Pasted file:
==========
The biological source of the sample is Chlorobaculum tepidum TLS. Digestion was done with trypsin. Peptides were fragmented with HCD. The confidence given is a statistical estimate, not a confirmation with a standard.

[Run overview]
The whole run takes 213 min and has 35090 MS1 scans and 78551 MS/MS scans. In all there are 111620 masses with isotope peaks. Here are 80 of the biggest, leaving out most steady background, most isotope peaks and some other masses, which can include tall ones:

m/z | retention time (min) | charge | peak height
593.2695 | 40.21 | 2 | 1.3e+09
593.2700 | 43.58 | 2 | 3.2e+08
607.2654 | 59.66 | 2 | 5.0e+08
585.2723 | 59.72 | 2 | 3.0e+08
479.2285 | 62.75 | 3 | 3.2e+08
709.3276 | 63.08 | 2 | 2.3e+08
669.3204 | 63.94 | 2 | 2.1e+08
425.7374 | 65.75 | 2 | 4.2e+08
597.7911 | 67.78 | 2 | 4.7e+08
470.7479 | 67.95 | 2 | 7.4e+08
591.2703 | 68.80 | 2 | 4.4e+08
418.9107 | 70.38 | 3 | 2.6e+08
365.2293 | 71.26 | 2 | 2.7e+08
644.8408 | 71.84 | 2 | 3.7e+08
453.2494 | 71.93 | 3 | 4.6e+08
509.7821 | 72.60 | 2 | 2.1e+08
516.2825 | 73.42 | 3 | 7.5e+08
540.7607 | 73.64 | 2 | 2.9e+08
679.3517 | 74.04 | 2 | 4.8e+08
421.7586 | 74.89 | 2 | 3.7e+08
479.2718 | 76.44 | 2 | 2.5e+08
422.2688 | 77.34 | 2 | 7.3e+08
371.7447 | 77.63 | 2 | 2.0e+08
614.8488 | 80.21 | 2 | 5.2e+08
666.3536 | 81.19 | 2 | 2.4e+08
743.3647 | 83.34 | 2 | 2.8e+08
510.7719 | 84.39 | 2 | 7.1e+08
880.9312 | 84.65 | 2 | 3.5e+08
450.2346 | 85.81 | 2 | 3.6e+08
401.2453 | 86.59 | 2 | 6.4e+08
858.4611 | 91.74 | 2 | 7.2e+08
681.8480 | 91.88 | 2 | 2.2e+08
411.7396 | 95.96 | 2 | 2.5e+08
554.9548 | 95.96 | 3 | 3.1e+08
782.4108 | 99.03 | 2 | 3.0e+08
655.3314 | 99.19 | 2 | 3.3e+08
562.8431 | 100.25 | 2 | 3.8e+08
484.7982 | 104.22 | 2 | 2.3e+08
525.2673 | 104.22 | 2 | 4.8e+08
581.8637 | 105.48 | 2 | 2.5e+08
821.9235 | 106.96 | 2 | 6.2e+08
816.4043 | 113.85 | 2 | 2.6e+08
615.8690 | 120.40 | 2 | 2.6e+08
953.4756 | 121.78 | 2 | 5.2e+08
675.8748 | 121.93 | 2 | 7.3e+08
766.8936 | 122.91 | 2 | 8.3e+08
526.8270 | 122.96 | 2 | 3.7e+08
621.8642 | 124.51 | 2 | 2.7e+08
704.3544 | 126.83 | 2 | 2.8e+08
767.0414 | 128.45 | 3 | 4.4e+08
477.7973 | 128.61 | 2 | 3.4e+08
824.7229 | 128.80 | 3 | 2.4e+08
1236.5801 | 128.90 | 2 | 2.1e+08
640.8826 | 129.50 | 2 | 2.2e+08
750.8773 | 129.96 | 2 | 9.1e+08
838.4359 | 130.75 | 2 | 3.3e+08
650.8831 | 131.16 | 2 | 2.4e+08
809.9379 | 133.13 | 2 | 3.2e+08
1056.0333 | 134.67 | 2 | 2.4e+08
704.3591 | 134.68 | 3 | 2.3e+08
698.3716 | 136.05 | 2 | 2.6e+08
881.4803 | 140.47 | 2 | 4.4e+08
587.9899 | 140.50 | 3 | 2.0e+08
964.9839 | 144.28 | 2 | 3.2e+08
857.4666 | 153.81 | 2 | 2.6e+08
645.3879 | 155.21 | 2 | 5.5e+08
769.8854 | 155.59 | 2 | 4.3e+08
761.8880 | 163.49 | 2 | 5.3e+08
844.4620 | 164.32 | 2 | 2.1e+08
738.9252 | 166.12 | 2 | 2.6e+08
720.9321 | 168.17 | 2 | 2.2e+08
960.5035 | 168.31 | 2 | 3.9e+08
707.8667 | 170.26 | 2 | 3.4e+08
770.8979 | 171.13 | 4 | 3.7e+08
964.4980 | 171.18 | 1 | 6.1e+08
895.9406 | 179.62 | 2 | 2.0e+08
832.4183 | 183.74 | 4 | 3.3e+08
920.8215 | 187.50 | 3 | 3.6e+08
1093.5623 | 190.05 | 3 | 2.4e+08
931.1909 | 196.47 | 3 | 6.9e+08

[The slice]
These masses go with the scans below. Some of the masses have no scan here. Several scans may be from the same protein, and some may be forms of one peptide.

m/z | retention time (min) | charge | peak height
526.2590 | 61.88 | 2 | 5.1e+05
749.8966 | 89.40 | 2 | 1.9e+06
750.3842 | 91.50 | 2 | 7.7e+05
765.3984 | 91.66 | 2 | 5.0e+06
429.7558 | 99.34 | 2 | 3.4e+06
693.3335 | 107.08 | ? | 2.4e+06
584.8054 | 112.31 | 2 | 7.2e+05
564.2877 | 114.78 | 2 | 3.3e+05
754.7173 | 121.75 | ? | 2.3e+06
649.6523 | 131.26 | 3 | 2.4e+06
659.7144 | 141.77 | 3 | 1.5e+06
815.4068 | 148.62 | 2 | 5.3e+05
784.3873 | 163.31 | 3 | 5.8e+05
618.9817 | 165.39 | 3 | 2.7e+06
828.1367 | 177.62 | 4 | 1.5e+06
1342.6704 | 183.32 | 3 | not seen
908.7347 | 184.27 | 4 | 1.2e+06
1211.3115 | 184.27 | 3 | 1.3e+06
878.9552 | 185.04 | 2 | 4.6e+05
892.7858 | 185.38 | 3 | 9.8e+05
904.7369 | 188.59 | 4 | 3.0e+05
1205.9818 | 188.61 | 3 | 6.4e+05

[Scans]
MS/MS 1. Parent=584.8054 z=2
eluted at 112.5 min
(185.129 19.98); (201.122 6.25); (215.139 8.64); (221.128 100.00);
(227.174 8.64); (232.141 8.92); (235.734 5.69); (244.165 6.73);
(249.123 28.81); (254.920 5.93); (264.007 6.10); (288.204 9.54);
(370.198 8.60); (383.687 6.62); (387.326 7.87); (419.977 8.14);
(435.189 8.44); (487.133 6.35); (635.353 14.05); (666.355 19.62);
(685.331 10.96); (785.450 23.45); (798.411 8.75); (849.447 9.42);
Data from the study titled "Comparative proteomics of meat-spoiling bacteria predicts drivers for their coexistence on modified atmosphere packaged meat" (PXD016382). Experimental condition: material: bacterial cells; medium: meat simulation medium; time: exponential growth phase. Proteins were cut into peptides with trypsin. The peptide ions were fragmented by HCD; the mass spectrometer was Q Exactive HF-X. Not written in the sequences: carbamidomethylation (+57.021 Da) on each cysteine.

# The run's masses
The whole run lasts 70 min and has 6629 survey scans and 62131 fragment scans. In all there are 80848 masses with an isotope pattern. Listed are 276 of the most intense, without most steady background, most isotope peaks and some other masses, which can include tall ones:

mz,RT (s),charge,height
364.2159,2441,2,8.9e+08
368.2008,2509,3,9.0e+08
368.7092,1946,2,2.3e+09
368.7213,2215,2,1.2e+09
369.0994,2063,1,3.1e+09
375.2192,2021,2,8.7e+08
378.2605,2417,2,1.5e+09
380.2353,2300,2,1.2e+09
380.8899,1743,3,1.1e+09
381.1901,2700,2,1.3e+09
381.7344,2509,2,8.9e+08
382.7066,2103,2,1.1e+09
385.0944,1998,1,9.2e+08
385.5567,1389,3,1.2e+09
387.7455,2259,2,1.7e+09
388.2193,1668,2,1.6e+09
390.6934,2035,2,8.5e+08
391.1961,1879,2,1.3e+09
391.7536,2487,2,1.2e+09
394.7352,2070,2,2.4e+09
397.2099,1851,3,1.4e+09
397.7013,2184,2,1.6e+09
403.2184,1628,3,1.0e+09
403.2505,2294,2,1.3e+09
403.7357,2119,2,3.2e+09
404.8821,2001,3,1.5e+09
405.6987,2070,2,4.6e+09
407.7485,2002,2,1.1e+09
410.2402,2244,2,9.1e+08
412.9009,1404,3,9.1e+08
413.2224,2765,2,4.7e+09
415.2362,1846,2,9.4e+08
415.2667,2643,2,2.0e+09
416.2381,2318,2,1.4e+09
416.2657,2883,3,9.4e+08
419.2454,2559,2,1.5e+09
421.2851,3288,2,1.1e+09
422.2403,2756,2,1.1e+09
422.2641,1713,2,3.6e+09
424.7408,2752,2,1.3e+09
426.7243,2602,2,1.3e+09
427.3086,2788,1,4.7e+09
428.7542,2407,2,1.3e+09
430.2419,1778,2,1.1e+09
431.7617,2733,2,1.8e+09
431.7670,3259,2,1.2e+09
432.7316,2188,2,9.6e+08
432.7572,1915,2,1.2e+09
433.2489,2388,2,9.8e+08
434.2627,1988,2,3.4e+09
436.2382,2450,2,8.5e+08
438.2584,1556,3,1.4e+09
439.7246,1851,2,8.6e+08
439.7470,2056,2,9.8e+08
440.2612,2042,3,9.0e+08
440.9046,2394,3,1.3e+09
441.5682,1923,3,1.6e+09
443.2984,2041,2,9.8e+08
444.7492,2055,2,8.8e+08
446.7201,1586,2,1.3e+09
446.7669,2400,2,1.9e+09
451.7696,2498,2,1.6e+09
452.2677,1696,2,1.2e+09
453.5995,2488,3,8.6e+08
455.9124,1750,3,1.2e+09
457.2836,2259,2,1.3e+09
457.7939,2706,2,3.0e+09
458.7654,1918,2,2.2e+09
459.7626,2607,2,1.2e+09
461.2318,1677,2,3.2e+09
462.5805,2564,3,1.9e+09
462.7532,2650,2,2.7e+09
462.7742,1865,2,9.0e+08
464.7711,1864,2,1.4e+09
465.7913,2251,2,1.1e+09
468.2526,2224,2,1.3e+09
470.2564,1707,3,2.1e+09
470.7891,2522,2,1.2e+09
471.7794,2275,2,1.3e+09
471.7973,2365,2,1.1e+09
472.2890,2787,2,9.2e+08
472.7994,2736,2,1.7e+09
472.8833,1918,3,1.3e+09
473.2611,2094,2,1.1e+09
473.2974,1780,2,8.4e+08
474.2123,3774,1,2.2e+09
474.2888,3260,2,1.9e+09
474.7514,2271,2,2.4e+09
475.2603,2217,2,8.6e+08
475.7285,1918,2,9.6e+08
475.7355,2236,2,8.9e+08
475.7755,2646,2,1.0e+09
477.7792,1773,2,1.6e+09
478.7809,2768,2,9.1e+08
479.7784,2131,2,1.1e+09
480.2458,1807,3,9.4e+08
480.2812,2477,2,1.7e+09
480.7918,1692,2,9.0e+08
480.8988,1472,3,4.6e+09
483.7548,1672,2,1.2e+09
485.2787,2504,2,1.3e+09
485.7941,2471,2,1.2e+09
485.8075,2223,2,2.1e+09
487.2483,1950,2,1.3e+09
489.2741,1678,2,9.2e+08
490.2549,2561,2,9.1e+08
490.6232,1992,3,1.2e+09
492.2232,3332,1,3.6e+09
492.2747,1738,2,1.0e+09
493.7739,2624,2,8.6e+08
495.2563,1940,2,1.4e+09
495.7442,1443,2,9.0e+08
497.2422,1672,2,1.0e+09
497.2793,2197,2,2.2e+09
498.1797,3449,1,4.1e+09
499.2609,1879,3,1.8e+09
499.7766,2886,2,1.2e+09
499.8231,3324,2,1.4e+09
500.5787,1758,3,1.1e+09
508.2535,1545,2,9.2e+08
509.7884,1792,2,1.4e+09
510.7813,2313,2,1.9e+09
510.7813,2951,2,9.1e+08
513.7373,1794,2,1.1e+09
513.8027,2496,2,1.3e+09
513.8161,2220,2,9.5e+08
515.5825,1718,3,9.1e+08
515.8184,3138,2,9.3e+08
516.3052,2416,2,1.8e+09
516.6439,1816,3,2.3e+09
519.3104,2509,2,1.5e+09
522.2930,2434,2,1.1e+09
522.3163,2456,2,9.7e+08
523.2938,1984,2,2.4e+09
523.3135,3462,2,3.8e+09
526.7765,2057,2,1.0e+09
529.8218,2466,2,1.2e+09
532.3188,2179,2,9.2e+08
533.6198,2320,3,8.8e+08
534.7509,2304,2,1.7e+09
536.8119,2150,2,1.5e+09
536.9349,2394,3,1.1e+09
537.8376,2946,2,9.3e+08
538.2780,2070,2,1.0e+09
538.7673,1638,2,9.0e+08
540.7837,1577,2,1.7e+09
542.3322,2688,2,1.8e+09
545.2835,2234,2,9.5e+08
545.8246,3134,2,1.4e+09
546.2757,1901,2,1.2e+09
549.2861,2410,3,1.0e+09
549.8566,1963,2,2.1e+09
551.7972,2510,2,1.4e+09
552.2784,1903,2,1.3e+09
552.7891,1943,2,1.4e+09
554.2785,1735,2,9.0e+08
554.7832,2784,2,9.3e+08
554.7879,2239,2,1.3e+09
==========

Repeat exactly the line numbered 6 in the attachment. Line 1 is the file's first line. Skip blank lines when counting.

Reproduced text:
593.2700 | 43.58 | 2 | 3.2e+08